Mr. Lebrecht, your headline makes it look like I’m dead. On the contrary, I am very much alive.

    • Thank you for your willingness to to come forward with this. We wish you the best, and a speedy recovery. Look forward to hearing you play again soon!

    • More than a little funny that the subject of the story calls the headline author to task on the same day that the author’s “a false music headline” commentary was posted.

    • Mr DeMaine, in no sense does the headline or the content suggest to reasonable readers that you are dead. I am delighted that you are making a good recovery. Might it not have helped the general clarity of things if you had said you were withdrawing from the concert for medical reasons? Happens to all of us. Best wishes, NL

      • I read that headline and, indeed, thought he was dead.

        He didn’t even look sick when I saw him in recital!

      • It absolutely does read like he is dead. And he certainly is not required to explain to you why he had to withdraw from a concert. But like I said before (and was censored) … responsible journalism doesn’t pay for that beach house in Portugal.

        • It’s the first thing I thought. The only reason I read any further was to find out how Mr. deMaine met his demise.

      • The three other occasions in which you use the term “loss” in the discussion of an individual are all in the context of the person’s death. Unless your intention is to purposefully confuse the readers, your choice of headline is unfortunate. The decision to not edit it is indicative of your irresponsibility as an editor.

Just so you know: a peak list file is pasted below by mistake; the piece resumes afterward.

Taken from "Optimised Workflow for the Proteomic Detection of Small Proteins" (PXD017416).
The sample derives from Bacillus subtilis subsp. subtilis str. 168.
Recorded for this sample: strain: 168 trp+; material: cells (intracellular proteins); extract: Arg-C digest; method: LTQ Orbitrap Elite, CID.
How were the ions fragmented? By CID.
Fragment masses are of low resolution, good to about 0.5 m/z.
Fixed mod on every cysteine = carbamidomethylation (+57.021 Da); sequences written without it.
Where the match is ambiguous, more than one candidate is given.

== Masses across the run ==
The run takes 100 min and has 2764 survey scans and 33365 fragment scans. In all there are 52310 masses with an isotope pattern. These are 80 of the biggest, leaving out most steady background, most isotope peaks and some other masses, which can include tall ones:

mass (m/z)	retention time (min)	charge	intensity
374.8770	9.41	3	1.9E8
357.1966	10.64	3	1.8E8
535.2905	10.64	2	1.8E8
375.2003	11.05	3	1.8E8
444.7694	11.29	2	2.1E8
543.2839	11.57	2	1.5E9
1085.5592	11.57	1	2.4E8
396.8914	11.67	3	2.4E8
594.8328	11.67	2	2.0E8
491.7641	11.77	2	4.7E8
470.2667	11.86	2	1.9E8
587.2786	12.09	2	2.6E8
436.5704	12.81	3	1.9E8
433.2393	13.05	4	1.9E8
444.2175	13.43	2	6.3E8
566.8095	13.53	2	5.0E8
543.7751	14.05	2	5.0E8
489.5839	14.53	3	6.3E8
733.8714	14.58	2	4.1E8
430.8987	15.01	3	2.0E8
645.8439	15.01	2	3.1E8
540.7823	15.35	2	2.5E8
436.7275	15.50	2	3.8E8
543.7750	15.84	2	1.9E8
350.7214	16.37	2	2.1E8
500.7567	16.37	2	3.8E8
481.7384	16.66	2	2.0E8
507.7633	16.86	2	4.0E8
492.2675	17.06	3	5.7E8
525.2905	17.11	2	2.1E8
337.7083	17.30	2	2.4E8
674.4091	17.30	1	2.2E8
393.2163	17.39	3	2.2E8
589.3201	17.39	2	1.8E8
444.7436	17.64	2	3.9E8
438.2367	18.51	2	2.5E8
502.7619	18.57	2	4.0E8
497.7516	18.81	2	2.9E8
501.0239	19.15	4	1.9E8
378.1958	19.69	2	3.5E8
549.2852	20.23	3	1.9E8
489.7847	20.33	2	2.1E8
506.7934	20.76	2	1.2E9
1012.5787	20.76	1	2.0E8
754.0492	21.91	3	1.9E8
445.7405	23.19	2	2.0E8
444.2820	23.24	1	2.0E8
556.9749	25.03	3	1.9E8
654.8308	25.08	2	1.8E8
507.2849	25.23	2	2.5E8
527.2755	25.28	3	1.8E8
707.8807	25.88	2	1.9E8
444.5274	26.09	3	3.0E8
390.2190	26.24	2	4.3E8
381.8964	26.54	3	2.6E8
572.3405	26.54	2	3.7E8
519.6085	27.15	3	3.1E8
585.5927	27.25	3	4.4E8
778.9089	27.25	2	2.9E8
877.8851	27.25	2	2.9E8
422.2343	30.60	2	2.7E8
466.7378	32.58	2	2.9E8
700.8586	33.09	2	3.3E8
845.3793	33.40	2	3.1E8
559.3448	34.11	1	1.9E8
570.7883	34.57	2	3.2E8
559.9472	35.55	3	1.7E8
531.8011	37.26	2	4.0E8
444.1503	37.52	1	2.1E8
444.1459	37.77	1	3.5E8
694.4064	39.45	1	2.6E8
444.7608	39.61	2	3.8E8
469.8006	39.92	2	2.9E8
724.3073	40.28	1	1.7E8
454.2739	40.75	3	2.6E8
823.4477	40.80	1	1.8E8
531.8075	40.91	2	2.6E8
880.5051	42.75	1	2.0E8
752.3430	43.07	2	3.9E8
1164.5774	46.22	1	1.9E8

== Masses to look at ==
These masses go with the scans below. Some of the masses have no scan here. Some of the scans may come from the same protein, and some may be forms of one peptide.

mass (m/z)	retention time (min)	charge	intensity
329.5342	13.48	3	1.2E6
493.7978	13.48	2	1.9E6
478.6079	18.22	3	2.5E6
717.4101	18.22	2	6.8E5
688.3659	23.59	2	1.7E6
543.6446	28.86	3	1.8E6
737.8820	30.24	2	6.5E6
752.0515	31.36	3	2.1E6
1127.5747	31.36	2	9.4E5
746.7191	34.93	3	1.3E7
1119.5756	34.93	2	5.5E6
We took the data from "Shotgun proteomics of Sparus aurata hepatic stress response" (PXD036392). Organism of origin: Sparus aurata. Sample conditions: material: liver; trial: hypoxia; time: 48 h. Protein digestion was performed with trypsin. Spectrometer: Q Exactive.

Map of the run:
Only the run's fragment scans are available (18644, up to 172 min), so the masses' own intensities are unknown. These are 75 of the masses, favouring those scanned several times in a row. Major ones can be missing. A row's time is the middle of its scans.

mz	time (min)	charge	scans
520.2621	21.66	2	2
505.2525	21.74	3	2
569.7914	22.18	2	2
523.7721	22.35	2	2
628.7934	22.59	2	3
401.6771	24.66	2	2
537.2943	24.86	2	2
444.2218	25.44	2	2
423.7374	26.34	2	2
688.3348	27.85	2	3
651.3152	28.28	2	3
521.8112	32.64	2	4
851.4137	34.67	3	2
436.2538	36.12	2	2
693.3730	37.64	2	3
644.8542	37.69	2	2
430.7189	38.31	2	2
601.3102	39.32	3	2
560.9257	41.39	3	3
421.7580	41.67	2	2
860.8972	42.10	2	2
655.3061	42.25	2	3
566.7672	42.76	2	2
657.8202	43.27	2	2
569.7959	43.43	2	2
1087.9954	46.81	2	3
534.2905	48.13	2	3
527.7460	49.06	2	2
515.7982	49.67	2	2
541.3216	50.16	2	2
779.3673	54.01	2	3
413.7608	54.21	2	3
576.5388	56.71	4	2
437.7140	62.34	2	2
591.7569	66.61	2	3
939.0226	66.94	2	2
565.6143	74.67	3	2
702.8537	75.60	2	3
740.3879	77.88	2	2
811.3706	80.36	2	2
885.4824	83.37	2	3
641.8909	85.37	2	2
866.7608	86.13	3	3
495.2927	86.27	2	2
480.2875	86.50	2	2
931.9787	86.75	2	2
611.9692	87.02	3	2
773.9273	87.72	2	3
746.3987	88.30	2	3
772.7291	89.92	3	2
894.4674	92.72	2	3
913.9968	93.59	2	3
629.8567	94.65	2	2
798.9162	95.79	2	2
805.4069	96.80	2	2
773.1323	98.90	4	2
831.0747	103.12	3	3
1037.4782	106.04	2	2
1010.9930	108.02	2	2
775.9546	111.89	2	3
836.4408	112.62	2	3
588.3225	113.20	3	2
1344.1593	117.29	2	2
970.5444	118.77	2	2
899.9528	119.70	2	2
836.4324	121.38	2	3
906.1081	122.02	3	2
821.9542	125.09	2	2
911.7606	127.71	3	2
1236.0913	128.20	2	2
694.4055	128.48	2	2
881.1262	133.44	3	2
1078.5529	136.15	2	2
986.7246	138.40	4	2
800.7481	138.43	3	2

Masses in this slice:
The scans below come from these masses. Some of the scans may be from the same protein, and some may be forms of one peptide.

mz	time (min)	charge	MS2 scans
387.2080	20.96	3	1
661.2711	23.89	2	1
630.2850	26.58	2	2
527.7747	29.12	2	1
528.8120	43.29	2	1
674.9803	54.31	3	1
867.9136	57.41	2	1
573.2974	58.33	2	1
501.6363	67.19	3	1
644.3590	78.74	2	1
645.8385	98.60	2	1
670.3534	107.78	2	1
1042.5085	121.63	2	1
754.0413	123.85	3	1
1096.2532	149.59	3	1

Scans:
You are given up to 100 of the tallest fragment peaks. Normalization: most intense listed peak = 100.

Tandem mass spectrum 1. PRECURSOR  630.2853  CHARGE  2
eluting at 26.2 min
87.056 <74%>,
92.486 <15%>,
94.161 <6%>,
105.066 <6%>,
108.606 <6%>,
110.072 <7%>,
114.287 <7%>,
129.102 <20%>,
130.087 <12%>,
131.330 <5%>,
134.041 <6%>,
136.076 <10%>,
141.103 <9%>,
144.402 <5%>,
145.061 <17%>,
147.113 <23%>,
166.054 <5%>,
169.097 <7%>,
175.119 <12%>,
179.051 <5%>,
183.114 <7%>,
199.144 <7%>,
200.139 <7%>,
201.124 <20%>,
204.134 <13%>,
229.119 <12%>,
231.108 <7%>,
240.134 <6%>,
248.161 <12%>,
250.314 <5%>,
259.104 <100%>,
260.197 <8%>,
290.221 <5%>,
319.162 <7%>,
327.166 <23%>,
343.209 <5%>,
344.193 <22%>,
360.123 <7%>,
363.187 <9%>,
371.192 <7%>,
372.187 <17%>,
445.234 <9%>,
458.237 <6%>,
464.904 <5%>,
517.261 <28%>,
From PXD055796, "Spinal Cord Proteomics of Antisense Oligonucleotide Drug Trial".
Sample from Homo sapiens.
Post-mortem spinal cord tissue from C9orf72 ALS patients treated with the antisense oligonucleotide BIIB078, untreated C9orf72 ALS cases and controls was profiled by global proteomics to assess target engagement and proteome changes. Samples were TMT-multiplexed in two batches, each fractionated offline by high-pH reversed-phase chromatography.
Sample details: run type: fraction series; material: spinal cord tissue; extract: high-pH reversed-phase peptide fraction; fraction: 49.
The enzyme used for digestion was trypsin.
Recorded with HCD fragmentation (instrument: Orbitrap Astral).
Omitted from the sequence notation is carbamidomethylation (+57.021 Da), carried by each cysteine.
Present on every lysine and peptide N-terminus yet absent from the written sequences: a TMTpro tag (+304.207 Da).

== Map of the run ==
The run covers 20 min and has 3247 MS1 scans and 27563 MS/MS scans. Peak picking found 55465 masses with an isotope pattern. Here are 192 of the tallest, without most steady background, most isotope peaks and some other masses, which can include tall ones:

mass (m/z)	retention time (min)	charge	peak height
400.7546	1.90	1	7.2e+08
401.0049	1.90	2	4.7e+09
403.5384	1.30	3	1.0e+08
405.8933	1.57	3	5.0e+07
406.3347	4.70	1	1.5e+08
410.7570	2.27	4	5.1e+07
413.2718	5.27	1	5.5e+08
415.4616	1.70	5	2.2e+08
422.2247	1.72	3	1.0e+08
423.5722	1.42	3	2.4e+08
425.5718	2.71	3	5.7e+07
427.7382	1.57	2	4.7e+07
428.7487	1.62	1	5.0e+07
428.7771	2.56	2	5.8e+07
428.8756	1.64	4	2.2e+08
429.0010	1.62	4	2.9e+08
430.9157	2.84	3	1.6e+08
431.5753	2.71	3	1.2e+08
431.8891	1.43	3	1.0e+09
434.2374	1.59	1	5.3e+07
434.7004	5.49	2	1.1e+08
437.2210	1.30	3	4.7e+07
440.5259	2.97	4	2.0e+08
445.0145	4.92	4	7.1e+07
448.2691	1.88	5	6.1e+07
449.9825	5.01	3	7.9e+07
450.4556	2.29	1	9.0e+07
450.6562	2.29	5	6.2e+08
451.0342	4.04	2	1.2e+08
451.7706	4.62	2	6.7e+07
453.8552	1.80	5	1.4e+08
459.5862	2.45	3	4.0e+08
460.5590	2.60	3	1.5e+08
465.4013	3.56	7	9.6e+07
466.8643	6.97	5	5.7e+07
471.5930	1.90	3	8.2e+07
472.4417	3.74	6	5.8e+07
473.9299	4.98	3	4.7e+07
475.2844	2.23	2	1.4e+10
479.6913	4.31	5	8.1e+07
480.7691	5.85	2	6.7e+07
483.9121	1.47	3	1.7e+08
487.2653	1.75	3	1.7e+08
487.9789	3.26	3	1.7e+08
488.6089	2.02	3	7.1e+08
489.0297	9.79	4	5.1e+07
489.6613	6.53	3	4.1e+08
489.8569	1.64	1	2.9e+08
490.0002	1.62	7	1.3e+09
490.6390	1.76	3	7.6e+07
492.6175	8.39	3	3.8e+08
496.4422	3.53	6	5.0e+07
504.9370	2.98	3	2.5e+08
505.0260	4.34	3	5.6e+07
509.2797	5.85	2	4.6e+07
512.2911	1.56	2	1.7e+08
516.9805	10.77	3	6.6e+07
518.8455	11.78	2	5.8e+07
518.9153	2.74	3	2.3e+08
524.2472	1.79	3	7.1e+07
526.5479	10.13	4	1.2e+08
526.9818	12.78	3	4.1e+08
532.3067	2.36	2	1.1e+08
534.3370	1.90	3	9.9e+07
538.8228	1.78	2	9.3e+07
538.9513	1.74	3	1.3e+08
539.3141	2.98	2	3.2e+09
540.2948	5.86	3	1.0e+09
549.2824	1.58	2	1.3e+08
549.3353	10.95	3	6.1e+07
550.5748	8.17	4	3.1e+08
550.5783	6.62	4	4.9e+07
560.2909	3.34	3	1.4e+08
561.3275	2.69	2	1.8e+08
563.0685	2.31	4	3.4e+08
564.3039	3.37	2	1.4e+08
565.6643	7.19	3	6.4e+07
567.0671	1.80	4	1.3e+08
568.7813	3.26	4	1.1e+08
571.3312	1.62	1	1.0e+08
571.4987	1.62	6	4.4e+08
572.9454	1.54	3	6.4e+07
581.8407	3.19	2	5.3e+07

TRAGIC LOSS: NY COMPOSER IS KILLED ON HIS BIKE

        SAD LOSS OF A MAHLER PIANIST

        ANOTHER PRINCIPAL LOSS, MOURNED BY THE LSO

        • So does that mean we are all confined to using ‘loss’ only in connection with death? The word is versatile. Let’s keep it that way.
          Here, the LA Phil lost its soloist. What followed is more interesting than these semantics.

          • Unequivocally, a news editor should strive for clarity over versatility of language if one is unfit for achieving both.

          • I didn’t absolutely think “oh no, somebody died,” but I did think “oh no, did somebody die?”

            — Especially since the headline uses the rather versatile word “survives,” which can mean getting past an obstacle, or making it through an ordeal… or being still alive after someone else is dead.

            I wouldn’t necessarily say the headline was misleading, but it wasn’t as clear as, say, “LA Phil Copes Creatively With Soloist Cancellation,” for example.